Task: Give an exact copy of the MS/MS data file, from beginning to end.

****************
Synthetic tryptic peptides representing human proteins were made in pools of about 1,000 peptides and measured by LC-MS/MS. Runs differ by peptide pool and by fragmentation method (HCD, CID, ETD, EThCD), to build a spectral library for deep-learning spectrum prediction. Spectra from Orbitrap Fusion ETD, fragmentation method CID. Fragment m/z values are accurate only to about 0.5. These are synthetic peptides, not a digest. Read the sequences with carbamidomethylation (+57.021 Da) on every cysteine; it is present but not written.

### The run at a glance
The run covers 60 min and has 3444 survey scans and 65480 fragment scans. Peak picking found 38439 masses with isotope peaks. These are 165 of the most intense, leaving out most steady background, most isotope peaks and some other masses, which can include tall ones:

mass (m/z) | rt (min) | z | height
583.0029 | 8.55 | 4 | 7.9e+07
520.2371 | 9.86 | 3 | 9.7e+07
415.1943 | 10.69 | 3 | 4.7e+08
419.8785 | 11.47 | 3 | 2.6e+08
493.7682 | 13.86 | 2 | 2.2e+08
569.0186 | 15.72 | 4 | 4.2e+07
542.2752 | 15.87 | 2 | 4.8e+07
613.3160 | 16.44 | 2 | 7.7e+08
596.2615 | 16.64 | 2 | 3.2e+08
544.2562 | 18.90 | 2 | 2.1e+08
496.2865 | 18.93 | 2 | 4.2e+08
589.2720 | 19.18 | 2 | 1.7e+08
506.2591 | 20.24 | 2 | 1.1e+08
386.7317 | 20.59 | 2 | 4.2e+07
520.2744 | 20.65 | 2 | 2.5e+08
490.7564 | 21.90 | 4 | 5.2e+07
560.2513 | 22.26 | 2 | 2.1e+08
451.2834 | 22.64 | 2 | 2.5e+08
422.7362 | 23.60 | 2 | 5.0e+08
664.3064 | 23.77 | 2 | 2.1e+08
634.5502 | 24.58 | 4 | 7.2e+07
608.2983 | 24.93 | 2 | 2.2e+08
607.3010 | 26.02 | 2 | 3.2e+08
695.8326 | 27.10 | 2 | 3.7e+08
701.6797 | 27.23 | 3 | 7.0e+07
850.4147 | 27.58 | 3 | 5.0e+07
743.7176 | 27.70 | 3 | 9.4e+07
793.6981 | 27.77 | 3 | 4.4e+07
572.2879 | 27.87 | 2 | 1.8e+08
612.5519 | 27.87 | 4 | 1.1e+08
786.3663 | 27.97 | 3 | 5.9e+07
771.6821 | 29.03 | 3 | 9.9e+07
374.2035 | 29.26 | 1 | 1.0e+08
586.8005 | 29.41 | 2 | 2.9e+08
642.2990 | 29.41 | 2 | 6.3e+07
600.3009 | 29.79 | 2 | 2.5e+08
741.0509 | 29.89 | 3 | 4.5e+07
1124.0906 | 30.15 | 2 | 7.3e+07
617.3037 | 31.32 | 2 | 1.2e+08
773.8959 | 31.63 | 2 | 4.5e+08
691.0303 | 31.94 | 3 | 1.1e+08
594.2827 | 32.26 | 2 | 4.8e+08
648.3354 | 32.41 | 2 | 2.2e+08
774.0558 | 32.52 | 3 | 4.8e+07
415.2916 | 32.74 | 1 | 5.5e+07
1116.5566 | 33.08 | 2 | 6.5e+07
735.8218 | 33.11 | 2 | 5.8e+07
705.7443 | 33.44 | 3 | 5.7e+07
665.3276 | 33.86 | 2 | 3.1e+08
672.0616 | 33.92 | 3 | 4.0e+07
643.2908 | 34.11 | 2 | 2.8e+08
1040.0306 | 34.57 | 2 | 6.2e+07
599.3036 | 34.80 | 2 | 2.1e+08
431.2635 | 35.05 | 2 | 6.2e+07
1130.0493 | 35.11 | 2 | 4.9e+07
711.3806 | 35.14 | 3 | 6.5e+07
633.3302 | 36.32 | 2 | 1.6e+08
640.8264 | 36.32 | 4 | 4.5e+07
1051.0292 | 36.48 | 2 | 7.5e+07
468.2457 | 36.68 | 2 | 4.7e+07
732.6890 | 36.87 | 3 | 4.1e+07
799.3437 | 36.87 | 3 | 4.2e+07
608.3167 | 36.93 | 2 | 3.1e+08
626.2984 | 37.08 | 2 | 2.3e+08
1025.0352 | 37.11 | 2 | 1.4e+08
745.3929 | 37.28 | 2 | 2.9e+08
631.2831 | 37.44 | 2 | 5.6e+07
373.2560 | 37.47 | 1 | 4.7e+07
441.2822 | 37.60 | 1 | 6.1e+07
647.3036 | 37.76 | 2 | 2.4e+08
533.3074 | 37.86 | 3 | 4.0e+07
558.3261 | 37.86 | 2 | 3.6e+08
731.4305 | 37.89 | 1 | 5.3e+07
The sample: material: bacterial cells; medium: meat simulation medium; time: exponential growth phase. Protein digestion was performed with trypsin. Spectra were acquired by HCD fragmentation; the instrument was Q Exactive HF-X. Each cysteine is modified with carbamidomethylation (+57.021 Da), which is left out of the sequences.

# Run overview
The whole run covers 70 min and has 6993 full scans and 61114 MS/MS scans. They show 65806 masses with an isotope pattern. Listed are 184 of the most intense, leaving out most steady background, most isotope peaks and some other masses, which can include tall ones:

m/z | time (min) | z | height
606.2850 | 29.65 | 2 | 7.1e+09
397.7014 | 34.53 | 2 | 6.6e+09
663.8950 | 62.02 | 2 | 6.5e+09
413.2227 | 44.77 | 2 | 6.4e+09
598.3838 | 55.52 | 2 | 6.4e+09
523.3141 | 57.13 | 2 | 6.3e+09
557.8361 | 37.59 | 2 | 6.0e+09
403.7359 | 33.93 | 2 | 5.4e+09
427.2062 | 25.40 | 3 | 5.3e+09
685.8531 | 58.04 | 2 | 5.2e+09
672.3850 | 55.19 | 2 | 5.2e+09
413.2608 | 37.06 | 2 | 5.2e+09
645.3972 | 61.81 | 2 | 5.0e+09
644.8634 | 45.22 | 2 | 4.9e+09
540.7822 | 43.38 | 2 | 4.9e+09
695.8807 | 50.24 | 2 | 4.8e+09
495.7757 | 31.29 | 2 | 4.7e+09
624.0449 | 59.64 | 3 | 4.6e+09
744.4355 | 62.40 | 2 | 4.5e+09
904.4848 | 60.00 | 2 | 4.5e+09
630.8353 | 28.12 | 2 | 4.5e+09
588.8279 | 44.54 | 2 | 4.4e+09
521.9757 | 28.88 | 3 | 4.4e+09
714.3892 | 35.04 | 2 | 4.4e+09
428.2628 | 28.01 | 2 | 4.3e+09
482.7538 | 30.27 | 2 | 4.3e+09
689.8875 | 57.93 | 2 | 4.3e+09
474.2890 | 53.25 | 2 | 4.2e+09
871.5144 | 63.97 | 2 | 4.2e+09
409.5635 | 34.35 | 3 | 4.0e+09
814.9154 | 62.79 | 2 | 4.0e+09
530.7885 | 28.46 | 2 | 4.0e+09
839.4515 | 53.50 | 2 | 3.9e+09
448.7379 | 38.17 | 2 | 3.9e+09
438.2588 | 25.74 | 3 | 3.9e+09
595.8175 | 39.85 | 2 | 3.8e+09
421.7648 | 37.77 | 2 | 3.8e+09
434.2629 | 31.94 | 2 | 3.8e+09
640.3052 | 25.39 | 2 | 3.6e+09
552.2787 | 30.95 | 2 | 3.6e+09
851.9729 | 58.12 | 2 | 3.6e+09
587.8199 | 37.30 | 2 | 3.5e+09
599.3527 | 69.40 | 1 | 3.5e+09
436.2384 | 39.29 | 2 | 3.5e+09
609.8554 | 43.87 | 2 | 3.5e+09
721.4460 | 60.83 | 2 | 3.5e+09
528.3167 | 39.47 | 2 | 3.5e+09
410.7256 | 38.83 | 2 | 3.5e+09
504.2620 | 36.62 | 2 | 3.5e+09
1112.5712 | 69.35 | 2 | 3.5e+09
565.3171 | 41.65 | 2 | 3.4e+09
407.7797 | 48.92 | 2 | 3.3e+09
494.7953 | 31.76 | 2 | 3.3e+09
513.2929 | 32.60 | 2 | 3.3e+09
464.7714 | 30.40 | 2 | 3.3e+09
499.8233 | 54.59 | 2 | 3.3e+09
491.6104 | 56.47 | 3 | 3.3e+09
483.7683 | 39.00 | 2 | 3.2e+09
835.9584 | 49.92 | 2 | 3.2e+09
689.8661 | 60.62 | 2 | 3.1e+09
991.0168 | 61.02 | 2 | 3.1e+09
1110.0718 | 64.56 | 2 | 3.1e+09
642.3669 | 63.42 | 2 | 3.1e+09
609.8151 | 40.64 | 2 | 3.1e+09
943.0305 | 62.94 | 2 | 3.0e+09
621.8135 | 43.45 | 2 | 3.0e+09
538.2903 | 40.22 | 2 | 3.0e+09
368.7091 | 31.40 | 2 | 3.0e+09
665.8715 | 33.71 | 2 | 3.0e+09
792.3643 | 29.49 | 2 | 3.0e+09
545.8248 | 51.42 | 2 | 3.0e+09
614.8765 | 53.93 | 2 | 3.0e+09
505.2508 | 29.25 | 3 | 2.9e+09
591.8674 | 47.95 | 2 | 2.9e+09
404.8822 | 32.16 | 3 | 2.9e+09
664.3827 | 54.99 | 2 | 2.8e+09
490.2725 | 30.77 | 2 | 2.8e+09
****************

Synthetic tryptic peptides representing human proteins were made in pools of about 1,000 peptides and measured by LC-MS/MS. Runs differ by peptide pool and by fragmentation method (HCD, CID, ETD, EThCD), to build a spectral library for deep-learning spectrum prediction. Spectra from Orbitrap Fusion ETD, fragmentation method CID. Fragment m/z values are accurate only to about 0.5. These are synthetic peptides, not a digest. Read the sequences with carbamidomethylation (+57.021 Da) on every cysteine; it is present but not written.

### The run at a glance
The run covers 60 min and has 3444 survey scans and 65480 fragment scans. Peak picking found 38439 masses with isotope peaks. These are 165 of the most intense, leaving out most steady background, most isotope peaks and some other masses, which can include tall ones:

mass (m/z) | rt (min) | z | height
583.0029 | 8.55 | 4 | 7.9e+07
520.2371 | 9.86 | 3 | 9.7e+07
415.1943 | 10.69 | 3 | 4.7e+08
419.8785 | 11.47 | 3 | 2.6e+08
493.7682 | 13.86 | 2 | 2.2e+08
569.0186 | 15.72 | 4 | 4.2e+07
542.2752 | 15.87 | 2 | 4.8e+07
613.3160 | 16.44 | 2 | 7.7e+08
596.2615 | 16.64 | 2 | 3.2e+08
544.2562 | 18.90 | 2 | 2.1e+08
496.2865 | 18.93 | 2 | 4.2e+08
589.2720 | 19.18 | 2 | 1.7e+08
506.2591 | 20.24 | 2 | 1.1e+08
386.7317 | 20.59 | 2 | 4.2e+07
520.2744 | 20.65 | 2 | 2.5e+08
490.7564 | 21.90 | 4 | 5.2e+07
560.2513 | 22.26 | 2 | 2.1e+08
451.2834 | 22.64 | 2 | 2.5e+08
422.7362 | 23.60 | 2 | 5.0e+08
664.3064 | 23.77 | 2 | 2.1e+08
634.5502 | 24.58 | 4 | 7.2e+07
608.2983 | 24.93 | 2 | 2.2e+08
607.3010 | 26.02 | 2 | 3.2e+08
695.8326 | 27.10 | 2 | 3.7e+08
701.6797 | 27.23 | 3 | 7.0e+07
850.4147 | 27.58 | 3 | 5.0e+07
743.7176 | 27.70 | 3 | 9.4e+07
793.6981 | 27.77 | 3 | 4.4e+07
572.2879 | 27.87 | 2 | 1.8e+08
612.5519 | 27.87 | 4 | 1.1e+08
786.3663 | 27.97 | 3 | 5.9e+07
771.6821 | 29.03 | 3 | 9.9e+07
374.2035 | 29.26 | 1 | 1.0e+08
586.8005 | 29.41 | 2 | 2.9e+08
642.2990 | 29.41 | 2 | 6.3e+07
600.3009 | 29.79 | 2 | 2.5e+08
741.0509 | 29.89 | 3 | 4.5e+07
1124.0906 | 30.15 | 2 | 7.3e+07
617.3037 | 31.32 | 2 | 1.2e+08
773.8959 | 31.63 | 2 | 4.5e+08
691.0303 | 31.94 | 3 | 1.1e+08
594.2827 | 32.26 | 2 | 4.8e+08
648.3354 | 32.41 | 2 | 2.2e+08
774.0558 | 32.52 | 3 | 4.8e+07
415.2916 | 32.74 | 1 | 5.5e+07
1116.5566 | 33.08 | 2 | 6.5e+07
735.8218 | 33.11 | 2 | 5.8e+07
705.7443 | 33.44 | 3 | 5.7e+07
665.3276 | 33.86 | 2 | 3.1e+08
672.0616 | 33.92 | 3 | 4.0e+07
643.2908 | 34.11 | 2 | 2.8e+08
1040.0306 | 34.57 | 2 | 6.2e+07
599.3036 | 34.80 | 2 | 2.1e+08
431.2635 | 35.05 | 2 | 6.2e+07
1130.0493 | 35.11 | 2 | 4.9e+07
711.3806 | 35.14 | 3 | 6.5e+07
633.3302 | 36.32 | 2 | 1.6e+08
640.8264 | 36.32 | 4 | 4.5e+07
1051.0292 | 36.48 | 2 | 7.5e+07
468.2457 | 36.68 | 2 | 4.7e+07
732.6890 | 36.87 | 3 | 4.1e+07
799.3437 | 36.87 | 3 | 4.2e+07
608.3167 | 36.93 | 2 | 3.1e+08
626.2984 | 37.08 | 2 | 2.3e+08
1025.0352 | 37.11 | 2 | 1.4e+08
745.3929 | 37.28 | 2 | 2.9e+08
631.2831 | 37.44 | 2 | 5.6e+07
373.2560 | 37.47 | 1 | 4.7e+07
441.2822 | 37.60 | 1 | 6.1e+07
647.3036 | 37.76 | 2 | 2.4e+08
533.3074 | 37.86 | 3 | 4.0e+07
558.3261 | 37.86 | 2 | 3.6e+08
731.4305 | 37.89 | 1 | 5.3e+07
The sample: material: bacterial cells; medium: meat simulation medium; time: exponential growth phase. Protein digestion was performed with trypsin. Spectra were acquired by HCD fragmentation; the instrument was Q Exactive HF-X. Each cysteine is modified with carbamidomethylation (+57.021 Da), which is left out of the sequences.

# Run overview
The whole run covers 70 min and has 6993 full scans and 61114 MS/MS scans. They show 65806 masses with an isotope pattern. Listed are 184 of the most intense, leaving out most steady background, most isotope peaks and some other masses, which can include tall ones:

m/z | time (min) | z | height
606.2850 | 29.65 | 2 | 7.1e+09
397.7014 | 34.53 | 2 | 6.6e+09
663.8950 | 62.02 | 2 | 6.5e+09
413.2227 | 44.77 | 2 | 6.4e+09
598.3838 | 55.52 | 2 | 6.4e+09
523.3141 | 57.13 | 2 | 6.3e+09
557.8361 | 37.59 | 2 | 6.0e+09
403.7359 | 33.93 | 2 | 5.4e+09
427.2062 | 25.40 | 3 | 5.3e+09
685.8531 | 58.04 | 2 | 5.2e+09
672.3850 | 55.19 | 2 | 5.2e+09
413.2608 | 37.06 | 2 | 5.2e+09
645.3972 | 61.81 | 2 | 5.0e+09
644.8634 | 45.22 | 2 | 4.9e+09
540.7822 | 43.38 | 2 | 4.9e+09
695.8807 | 50.24 | 2 | 4.8e+09
495.7757 | 31.29 | 2 | 4.7e+09
624.0449 | 59.64 | 3 | 4.6e+09
744.4355 | 62.40 | 2 | 4.5e+09
904.4848 | 60.00 | 2 | 4.5e+09
630.8353 | 28.12 | 2 | 4.5e+09
588.8279 | 44.54 | 2 | 4.4e+09
521.9757 | 28.88 | 3 | 4.4e+09
714.3892 | 35.04 | 2 | 4.4e+09
428.2628 | 28.01 | 2 | 4.3e+09
482.7538 | 30.27 | 2 | 4.3e+09
689.8875 | 57.93 | 2 | 4.3e+09
474.2890 | 53.25 | 2 | 4.2e+09
871.5144 | 63.97 | 2 | 4.2e+09
409.5635 | 34.35 | 3 | 4.0e+09
814.9154 | 62.79 | 2 | 4.0e+09
530.7885 | 28.46 | 2 | 4.0e+09
839.4515 | 53.50 | 2 | 3.9e+09
448.7379 | 38.17 | 2 | 3.9e+09
438.2588 | 25.74 | 3 | 3.9e+09
595.8175 | 39.85 | 2 | 3.8e+09
421.7648 | 37.77 | 2 | 3.8e+09
434.2629 | 31.94 | 2 | 3.8e+09
640.3052 | 25.39 | 2 | 3.6e+09
552.2787 | 30.95 | 2 | 3.6e+09
851.9729 | 58.12 | 2 | 3.6e+09
587.8199 | 37.30 | 2 | 3.5e+09
599.3527 | 69.40 | 1 | 3.5e+09
436.2384 | 39.29 | 2 | 3.5e+09
609.8554 | 43.87 | 2 | 3.5e+09
721.4460 | 60.83 | 2 | 3.5e+09
528.3167 | 39.47 | 2 | 3.5e+09
410.7256 | 38.83 | 2 | 3.5e+09
504.2620 | 36.62 | 2 | 3.5e+09
1112.5712 | 69.35 | 2 | 3.5e+09
565.3171 | 41.65 | 2 | 3.4e+09
407.7797 | 48.92 | 2 | 3.3e+09
494.7953 | 31.76 | 2 | 3.3e+09
513.2929 | 32.60 | 2 | 3.3e+09
464.7714 | 30.40 | 2 | 3.3e+09
499.8233 | 54.59 | 2 | 3.3e+09
491.6104 | 56.47 | 3 | 3.3e+09
483.7683 | 39.00 | 2 | 3.2e+09
835.9584 | 49.92 | 2 | 3.2e+09
689.8661 | 60.62 | 2 | 3.1e+09
991.0168 | 61.02 | 2 | 3.1e+09
1110.0718 | 64.56 | 2 | 3.1e+09
642.3669 | 63.42 | 2 | 3.1e+09
609.8151 | 40.64 | 2 | 3.1e+09
943.0305 | 62.94 | 2 | 3.0e+09
621.8135 | 43.45 | 2 | 3.0e+09
538.2903 | 40.22 | 2 | 3.0e+09
368.7091 | 31.40 | 2 | 3.0e+09
665.8715 | 33.71 | 2 | 3.0e+09
792.3643 | 29.49 | 2 | 3.0e+09
545.8248 | 51.42 | 2 | 3.0e+09
614.8765 | 53.93 | 2 | 3.0e+09
505.2508 | 29.25 | 3 | 2.9e+09
591.8674 | 47.95 | 2 | 2.9e+09
404.8822 | 32.16 | 3 | 2.9e+09
664.3827 | 54.99 | 2 | 2.8e+09
490.2725 | 30.77 | 2 | 2.8e+09